I'm not a real expat. I'm just spending a year in Berlin.
And I'm not sure if I'm a real St. Louisan, either. I grew up in Evanston, which is about 300 miles northeast of the Arch, i.e. in suburban Chicago. I have lived in St. Louis six years, got married there, and bought my first house in Skinker-DeBaliviere, but when Germans ask where I'm from, I usually say Chicago. I like my ravioli boiled, not fried, thank you, and I think federal law should forbid Imo's from using the word "pizza" to refer to the flat, homely, laminated things they serve in their cardboard boxes. I don't care where you went to high school. And no matter how many years I spend in St. Louis, I'm going to always be a Cubs fan, though I don't really pay attention to baseball anymore, going to the ballpark about as often as I go to the synagogue (which is rarely). Rooting for the Cardinals would be like converting to Christianity. It might get me into heaven faster, but wouldn't I lose the moral perspective that comes from so much accumulated suffering? And surely my ancestors would rise up from the grave and smite me.
Ok, but here I am in Berlin this pulsating, cool, European metropolis and almost every night I find myself reading the St. Louis Post-Dispatch, the West End Word, and numerous blogs that discuss St. Louis, that shrinking little flounder of a city on the Mississippi. I don't know anything about business or real estate, but I follow St. Louis housing and construction news the way I devoured the box scores as a kid. Every announcement of a new project in the city feels like a victory for the home team. Another loft development downtown? Yes! Ballpark Village? Go at it, boys. A high-rise in the "Bottle District" by Daniel Liebeskind? A Loop trolley? Chouteau Lake? You dream it, I'll buy it. Hey, anyone got a bridge to sell me? (Yes, in fact, they do, and for just $910 million!)
My wife, the only qualified urban planner in the family, thinks I'm obsessed, and of course she is right. She gets annoyed to find me reading St. Louis websites when I said I am too busy to enjoy the Berlin nightlife. She wishes I would quit getting worked up about economic development issues I don't really understand. It's gotten to the point that when she comes into the study, I pretend to be looking at internet porn so she won't notice I am actually reading Martin Van Der Werf in the Post-Dispatch.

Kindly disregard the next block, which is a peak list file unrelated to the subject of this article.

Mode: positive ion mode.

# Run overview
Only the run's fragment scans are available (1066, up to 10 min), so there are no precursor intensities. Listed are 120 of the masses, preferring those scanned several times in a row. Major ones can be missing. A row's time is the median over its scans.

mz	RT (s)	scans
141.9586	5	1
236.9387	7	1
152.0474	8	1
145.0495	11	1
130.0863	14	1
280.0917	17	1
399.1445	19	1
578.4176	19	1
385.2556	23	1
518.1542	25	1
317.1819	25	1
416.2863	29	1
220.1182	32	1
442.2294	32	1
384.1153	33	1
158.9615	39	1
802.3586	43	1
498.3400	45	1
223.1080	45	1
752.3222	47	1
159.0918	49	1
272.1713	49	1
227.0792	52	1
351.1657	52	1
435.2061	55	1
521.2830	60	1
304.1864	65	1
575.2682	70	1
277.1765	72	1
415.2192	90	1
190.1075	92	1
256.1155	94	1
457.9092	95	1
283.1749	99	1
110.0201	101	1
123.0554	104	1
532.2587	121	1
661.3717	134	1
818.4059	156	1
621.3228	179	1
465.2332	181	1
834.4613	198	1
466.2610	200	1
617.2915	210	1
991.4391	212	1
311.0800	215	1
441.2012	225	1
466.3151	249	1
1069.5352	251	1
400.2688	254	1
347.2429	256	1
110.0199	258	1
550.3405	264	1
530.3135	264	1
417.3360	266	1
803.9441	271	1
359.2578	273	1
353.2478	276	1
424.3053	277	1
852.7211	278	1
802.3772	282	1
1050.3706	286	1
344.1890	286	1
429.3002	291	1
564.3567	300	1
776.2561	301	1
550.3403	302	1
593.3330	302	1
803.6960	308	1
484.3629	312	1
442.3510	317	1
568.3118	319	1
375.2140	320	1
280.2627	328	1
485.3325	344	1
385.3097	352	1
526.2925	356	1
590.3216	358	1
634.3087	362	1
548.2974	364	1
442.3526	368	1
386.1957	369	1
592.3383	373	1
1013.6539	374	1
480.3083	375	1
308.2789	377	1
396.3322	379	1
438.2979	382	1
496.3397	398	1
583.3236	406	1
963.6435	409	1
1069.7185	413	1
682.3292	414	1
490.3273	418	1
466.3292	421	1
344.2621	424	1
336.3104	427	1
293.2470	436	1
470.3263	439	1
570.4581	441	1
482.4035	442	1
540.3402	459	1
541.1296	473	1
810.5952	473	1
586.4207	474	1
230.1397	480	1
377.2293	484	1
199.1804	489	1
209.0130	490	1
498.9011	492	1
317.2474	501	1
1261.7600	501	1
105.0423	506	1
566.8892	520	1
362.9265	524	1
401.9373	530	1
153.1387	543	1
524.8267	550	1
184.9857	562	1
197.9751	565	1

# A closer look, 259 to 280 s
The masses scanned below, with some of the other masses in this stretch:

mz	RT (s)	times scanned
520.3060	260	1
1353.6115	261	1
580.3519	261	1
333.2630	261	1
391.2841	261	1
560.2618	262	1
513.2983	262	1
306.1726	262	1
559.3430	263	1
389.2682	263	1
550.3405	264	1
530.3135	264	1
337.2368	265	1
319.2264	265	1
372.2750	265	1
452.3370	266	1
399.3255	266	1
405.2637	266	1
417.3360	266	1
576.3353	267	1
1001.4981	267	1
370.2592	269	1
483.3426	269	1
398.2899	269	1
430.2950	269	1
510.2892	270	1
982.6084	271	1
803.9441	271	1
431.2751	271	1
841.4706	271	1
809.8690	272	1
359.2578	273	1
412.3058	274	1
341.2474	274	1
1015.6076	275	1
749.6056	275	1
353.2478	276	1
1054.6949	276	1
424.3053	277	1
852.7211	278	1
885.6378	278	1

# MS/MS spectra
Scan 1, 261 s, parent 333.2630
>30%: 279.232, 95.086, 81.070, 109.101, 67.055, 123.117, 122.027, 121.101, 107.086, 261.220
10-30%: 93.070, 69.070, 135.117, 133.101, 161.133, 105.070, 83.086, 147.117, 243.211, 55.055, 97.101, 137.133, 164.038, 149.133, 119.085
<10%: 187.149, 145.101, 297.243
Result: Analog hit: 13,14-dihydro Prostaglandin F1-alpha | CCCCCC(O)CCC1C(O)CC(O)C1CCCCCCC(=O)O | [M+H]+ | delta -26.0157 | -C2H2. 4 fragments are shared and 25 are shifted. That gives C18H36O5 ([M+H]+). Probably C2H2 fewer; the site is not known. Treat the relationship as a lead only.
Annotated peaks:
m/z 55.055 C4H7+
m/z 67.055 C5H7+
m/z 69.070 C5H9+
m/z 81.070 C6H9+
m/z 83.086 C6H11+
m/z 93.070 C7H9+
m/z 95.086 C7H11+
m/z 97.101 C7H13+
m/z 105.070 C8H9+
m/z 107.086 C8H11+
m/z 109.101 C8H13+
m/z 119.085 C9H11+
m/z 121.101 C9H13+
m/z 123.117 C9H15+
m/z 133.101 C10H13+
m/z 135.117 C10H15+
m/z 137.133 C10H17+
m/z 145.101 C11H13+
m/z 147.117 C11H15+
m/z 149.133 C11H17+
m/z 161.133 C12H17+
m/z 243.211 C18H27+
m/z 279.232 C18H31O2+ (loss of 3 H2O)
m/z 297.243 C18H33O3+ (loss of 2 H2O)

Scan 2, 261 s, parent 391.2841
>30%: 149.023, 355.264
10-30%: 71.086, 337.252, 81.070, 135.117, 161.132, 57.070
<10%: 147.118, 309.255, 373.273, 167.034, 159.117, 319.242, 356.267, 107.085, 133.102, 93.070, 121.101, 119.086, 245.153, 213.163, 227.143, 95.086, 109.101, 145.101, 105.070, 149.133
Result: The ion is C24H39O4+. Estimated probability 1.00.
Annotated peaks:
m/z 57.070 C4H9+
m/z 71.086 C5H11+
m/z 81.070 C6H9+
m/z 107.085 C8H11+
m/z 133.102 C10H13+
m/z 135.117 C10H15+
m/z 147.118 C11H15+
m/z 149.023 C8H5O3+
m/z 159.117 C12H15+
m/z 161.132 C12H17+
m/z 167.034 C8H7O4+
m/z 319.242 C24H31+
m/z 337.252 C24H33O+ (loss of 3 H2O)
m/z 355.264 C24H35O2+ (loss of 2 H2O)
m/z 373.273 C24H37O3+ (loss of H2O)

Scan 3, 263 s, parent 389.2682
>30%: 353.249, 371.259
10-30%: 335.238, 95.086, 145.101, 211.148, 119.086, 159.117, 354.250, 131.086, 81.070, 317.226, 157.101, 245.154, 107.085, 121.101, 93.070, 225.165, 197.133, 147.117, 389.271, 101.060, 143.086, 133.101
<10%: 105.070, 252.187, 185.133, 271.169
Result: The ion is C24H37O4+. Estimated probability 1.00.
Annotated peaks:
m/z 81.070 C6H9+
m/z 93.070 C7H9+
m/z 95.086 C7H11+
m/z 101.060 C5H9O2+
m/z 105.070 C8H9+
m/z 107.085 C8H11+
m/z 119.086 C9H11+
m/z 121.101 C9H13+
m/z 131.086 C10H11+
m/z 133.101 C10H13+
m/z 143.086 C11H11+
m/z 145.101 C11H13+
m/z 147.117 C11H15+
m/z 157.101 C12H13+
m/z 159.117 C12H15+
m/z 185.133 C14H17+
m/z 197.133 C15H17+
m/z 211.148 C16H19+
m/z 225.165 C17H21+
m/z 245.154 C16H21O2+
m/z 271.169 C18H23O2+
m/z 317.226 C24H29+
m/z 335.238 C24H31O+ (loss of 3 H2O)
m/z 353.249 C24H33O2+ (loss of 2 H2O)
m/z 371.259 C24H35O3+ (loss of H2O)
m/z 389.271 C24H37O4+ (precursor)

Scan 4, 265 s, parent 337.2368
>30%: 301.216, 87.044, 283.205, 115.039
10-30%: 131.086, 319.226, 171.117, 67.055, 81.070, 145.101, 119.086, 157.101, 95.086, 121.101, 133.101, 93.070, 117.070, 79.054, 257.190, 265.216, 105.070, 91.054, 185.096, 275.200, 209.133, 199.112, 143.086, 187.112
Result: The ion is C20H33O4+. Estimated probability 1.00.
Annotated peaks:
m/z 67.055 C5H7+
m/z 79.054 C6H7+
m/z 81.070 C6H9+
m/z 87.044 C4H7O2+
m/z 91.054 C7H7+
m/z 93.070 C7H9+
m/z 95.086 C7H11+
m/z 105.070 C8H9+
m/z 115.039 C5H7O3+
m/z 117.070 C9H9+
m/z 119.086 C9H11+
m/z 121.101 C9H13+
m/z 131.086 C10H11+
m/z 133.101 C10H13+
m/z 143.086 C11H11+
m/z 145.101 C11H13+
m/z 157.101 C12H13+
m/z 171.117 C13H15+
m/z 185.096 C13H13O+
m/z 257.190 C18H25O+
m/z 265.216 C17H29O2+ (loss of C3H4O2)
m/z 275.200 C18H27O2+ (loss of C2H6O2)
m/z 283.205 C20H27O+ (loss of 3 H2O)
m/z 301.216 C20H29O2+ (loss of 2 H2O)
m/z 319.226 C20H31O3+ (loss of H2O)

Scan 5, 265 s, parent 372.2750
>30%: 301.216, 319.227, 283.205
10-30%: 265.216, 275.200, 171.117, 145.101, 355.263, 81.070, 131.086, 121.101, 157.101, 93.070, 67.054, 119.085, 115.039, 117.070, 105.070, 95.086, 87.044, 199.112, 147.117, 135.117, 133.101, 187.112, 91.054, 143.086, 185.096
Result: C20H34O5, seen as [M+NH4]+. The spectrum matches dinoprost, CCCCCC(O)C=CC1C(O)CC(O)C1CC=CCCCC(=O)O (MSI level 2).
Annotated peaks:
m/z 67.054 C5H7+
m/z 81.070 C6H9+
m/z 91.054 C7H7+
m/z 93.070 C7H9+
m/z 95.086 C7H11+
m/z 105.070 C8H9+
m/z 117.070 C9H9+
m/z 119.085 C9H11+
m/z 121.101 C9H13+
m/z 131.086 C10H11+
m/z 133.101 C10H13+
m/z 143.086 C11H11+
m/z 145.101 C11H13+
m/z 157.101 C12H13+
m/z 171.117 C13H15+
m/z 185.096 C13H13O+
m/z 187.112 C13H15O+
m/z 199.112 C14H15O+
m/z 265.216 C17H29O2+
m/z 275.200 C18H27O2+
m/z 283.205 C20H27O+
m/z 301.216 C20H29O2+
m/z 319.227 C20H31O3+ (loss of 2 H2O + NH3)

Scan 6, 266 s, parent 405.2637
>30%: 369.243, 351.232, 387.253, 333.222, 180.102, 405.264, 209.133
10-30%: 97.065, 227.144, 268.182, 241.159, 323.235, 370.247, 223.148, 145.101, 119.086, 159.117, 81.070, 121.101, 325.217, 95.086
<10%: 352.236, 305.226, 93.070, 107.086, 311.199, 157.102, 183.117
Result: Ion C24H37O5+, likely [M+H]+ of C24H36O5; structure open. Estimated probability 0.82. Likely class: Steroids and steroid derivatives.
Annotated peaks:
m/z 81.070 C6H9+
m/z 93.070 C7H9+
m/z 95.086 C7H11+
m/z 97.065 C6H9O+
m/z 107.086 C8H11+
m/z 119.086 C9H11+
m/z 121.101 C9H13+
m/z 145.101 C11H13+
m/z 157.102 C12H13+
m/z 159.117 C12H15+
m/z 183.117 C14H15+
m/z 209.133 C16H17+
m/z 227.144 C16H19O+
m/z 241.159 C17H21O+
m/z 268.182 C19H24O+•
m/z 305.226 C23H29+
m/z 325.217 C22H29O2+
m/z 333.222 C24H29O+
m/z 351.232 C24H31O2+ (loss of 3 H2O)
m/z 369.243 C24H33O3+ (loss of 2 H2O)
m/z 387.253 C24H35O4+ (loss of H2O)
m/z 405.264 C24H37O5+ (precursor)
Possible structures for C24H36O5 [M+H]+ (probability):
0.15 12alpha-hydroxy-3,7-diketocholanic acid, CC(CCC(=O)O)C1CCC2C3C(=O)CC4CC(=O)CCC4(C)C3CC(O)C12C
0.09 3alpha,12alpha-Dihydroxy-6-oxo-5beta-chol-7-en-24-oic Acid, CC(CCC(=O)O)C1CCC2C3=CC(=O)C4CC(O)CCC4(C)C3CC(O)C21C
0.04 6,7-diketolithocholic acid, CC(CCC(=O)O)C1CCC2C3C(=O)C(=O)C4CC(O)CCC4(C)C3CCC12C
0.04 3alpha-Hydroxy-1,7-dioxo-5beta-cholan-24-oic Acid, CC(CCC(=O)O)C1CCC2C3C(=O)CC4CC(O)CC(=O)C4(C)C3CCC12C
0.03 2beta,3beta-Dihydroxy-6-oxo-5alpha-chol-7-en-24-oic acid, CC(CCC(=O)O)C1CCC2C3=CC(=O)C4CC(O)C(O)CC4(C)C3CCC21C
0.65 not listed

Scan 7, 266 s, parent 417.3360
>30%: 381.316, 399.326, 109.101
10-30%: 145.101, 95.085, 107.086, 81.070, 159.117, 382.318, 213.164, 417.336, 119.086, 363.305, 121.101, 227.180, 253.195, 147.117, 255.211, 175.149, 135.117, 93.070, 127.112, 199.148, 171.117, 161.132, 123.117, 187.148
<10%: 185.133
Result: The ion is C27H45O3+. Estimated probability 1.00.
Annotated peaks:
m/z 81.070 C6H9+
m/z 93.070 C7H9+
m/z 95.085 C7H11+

So what's this all about, anyway? It is 101 years since the closing of the St. Louis World's Fair. Who cares about St. Louis anymore? As Jimi Hendrix asked, "Is this love, baby, or is it just...confusion?"
A little of both, perhaps. The longer I live abroad, the more American I feel, and no place seems more American to me right now than St. Louis. This is partly about the failures of St. Louis: crushing poverty, class and racial prejudice, and the great middle class retreat from responsibility. But it is also about the city's quintessential optimism: the ubiquitous conviction that this big development, this master plan, this new guy in a natty suit or cool sports car will bring the long-promised salvation to the city. In this regard, I am so St. Louis, just so fucking American, it makes me wanna stand arm and arm with John Ashcroft and Phyllis Schlafly and sing a few bars about the eagle and its sores (or is it "the eagle snores"?) Everyone I know with a City of St. Louis address is an evangelical of some sort. You cannot choose to live east of Skinker and be a non-believer.
Berliners could not be more different. Pessimism, like a black turtleneck, is always in fashion here. Hand-wringing, accompanied if possible by collective self-flagellation, is a national sport. If Paris has race riots, the Germans argue, surely Berlin is about to get something worse. Good economic figures for 2005? "Well, it's probably a blip, and anyway none of this wealth will trickle down. Whatever you do, don't shop." (Does German even have a word for "consumer confidence"? I don't think so.) Avian flu virus? "But of course! Come pet my chicken. Might as well get the flu now while the virus is still relatively mild!"